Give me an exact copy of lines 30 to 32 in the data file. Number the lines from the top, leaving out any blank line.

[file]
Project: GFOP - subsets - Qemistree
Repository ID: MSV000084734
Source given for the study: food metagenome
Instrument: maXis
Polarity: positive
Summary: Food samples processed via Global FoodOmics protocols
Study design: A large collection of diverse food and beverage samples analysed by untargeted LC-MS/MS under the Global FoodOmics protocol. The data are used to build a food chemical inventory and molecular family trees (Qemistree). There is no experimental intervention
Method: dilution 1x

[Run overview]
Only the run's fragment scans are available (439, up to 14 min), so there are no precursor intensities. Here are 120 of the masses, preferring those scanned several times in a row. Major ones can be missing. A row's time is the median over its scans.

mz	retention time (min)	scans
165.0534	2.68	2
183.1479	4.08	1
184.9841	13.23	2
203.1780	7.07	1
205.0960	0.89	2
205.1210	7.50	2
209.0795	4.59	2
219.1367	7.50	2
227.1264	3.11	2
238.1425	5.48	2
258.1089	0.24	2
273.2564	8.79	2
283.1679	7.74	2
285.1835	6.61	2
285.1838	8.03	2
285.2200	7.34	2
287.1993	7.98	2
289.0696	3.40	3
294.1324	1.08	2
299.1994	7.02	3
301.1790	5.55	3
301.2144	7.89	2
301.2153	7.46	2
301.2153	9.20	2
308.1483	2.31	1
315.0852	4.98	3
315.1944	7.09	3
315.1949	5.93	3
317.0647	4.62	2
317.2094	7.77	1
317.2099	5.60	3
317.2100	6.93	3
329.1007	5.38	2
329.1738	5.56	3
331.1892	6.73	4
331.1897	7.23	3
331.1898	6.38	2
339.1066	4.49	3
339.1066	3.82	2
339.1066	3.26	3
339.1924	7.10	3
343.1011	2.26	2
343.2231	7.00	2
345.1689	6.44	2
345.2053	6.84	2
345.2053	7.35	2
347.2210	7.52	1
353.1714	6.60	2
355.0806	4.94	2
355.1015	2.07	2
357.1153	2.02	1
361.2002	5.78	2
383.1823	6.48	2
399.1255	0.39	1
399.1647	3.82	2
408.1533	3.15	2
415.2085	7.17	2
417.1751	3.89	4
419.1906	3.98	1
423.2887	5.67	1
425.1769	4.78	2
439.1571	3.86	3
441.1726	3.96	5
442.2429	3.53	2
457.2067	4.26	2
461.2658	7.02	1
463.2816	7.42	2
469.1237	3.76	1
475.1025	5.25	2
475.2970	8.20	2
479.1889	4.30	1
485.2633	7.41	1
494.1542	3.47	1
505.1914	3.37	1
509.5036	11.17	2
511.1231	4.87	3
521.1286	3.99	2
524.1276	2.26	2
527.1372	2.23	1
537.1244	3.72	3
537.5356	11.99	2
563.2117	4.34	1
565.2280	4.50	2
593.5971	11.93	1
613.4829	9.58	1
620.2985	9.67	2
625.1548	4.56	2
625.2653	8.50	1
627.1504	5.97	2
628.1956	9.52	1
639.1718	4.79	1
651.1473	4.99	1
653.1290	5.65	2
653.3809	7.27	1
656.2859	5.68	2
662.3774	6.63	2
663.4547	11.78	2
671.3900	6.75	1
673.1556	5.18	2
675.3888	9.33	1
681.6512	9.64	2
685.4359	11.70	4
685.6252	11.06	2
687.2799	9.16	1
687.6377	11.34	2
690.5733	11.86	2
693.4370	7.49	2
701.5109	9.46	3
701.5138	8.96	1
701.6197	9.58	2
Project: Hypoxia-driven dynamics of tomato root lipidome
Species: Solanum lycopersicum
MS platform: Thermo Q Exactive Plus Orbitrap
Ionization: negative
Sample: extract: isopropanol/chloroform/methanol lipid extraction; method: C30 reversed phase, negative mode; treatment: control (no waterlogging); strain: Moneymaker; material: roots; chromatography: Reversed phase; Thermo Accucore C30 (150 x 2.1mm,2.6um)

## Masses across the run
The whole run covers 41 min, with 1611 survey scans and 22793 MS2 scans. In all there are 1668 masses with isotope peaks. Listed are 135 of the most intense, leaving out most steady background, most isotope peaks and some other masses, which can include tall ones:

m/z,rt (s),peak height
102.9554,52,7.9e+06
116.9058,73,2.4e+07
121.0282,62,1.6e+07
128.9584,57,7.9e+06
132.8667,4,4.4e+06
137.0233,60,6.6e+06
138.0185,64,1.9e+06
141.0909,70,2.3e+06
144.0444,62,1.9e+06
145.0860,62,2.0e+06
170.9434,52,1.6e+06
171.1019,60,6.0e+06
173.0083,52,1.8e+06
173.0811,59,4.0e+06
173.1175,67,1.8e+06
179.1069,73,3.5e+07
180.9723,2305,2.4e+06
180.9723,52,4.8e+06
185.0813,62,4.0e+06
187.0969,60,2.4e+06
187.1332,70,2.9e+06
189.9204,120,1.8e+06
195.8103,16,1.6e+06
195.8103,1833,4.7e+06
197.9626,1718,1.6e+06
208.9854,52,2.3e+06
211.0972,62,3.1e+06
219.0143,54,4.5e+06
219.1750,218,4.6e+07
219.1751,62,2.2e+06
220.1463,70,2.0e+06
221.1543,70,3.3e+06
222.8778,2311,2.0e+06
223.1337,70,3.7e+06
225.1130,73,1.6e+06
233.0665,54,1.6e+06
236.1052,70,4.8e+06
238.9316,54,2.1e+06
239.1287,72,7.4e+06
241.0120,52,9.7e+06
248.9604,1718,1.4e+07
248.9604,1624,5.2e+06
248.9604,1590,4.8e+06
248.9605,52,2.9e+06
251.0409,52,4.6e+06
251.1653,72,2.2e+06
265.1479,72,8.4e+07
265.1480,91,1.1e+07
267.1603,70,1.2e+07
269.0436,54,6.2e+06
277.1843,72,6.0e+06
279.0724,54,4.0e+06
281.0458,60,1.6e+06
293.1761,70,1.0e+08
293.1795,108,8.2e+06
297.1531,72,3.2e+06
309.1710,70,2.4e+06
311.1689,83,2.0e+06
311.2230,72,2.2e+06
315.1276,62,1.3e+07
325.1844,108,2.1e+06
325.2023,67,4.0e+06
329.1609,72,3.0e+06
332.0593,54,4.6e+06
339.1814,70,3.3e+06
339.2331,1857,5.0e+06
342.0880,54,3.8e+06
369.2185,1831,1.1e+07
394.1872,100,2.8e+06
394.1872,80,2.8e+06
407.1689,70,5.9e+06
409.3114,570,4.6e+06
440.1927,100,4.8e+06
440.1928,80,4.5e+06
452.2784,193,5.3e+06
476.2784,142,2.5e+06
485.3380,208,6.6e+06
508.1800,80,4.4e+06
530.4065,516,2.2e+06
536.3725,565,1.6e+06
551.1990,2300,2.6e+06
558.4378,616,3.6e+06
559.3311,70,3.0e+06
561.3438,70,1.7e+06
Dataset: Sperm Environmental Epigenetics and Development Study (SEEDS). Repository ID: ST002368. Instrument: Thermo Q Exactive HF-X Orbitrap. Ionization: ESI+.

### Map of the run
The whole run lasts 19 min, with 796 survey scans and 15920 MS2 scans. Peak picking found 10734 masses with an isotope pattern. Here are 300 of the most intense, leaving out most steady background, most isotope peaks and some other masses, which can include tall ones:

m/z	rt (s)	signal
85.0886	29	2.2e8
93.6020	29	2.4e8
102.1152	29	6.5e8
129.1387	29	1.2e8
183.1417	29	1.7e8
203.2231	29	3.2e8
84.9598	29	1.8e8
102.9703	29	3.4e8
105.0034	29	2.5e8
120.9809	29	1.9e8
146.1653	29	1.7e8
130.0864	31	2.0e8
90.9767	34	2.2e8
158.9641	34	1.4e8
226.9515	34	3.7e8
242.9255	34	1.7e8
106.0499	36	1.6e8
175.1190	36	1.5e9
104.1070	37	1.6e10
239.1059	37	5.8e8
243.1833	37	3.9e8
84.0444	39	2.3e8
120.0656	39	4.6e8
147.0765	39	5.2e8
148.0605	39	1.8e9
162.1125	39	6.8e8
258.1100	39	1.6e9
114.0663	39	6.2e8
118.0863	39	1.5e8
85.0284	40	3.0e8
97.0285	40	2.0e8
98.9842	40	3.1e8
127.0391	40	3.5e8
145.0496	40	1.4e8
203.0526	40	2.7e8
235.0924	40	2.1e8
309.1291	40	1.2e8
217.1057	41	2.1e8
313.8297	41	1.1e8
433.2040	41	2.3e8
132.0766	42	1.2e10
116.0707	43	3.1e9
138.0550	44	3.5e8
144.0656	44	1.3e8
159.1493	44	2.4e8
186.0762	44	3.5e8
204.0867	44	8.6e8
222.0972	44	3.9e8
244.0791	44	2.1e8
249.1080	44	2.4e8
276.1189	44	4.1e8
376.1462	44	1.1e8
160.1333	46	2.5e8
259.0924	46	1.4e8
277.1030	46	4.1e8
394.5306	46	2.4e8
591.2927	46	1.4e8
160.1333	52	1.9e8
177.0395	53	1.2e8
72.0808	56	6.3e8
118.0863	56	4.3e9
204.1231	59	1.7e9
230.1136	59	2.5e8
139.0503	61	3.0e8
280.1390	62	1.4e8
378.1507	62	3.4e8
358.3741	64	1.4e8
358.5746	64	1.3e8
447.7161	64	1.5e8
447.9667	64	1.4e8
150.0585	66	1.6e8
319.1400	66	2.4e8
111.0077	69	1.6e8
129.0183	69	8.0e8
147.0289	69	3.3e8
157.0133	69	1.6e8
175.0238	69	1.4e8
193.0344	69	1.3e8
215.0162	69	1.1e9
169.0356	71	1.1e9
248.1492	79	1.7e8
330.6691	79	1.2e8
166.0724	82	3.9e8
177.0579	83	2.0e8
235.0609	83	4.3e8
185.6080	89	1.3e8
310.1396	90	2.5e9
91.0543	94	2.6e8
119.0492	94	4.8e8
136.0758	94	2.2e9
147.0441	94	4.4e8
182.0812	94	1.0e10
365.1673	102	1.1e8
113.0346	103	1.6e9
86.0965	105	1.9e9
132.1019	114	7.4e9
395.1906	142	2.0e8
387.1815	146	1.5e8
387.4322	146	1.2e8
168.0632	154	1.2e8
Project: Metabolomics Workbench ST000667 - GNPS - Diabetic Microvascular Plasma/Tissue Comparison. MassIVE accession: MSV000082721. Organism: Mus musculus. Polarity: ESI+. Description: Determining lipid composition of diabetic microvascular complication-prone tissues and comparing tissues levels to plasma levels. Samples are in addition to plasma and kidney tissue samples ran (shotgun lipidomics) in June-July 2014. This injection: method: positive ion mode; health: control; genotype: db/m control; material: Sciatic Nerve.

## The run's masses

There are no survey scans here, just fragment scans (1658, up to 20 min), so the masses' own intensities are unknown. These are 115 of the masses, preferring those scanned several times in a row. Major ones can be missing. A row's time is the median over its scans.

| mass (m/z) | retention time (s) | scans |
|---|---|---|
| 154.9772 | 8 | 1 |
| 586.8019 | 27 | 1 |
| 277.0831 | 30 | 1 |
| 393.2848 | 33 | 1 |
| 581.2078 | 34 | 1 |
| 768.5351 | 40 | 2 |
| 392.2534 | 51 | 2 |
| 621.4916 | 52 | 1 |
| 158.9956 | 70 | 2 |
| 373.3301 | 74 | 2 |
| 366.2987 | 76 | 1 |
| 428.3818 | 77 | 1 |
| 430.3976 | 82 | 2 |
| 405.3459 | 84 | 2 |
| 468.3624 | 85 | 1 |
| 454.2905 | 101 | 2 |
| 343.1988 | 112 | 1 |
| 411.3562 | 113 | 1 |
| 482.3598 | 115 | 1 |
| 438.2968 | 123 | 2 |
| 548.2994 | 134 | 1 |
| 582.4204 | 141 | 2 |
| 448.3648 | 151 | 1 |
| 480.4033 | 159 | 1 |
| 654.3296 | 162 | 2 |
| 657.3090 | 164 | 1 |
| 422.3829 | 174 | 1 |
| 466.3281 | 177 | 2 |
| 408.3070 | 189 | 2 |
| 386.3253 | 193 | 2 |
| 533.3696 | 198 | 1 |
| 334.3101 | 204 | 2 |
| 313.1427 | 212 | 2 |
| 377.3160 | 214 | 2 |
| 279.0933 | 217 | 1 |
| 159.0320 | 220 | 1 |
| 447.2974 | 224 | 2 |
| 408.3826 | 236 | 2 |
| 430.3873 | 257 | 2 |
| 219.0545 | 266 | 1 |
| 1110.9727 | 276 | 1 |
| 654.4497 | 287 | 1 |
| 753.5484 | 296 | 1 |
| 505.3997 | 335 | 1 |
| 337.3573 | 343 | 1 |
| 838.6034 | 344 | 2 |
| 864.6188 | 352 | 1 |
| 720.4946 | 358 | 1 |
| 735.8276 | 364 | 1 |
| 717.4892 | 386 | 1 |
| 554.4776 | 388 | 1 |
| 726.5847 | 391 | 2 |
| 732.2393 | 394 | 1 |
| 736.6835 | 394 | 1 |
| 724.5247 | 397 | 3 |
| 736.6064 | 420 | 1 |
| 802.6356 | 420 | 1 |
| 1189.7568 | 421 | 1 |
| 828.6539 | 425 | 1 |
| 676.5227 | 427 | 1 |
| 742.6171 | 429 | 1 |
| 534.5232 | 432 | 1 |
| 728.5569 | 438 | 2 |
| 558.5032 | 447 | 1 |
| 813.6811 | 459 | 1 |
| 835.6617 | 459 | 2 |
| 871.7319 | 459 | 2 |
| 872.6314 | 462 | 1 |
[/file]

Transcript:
294.1324	1.08	2
299.1994	7.02	3
301.1790	5.55	3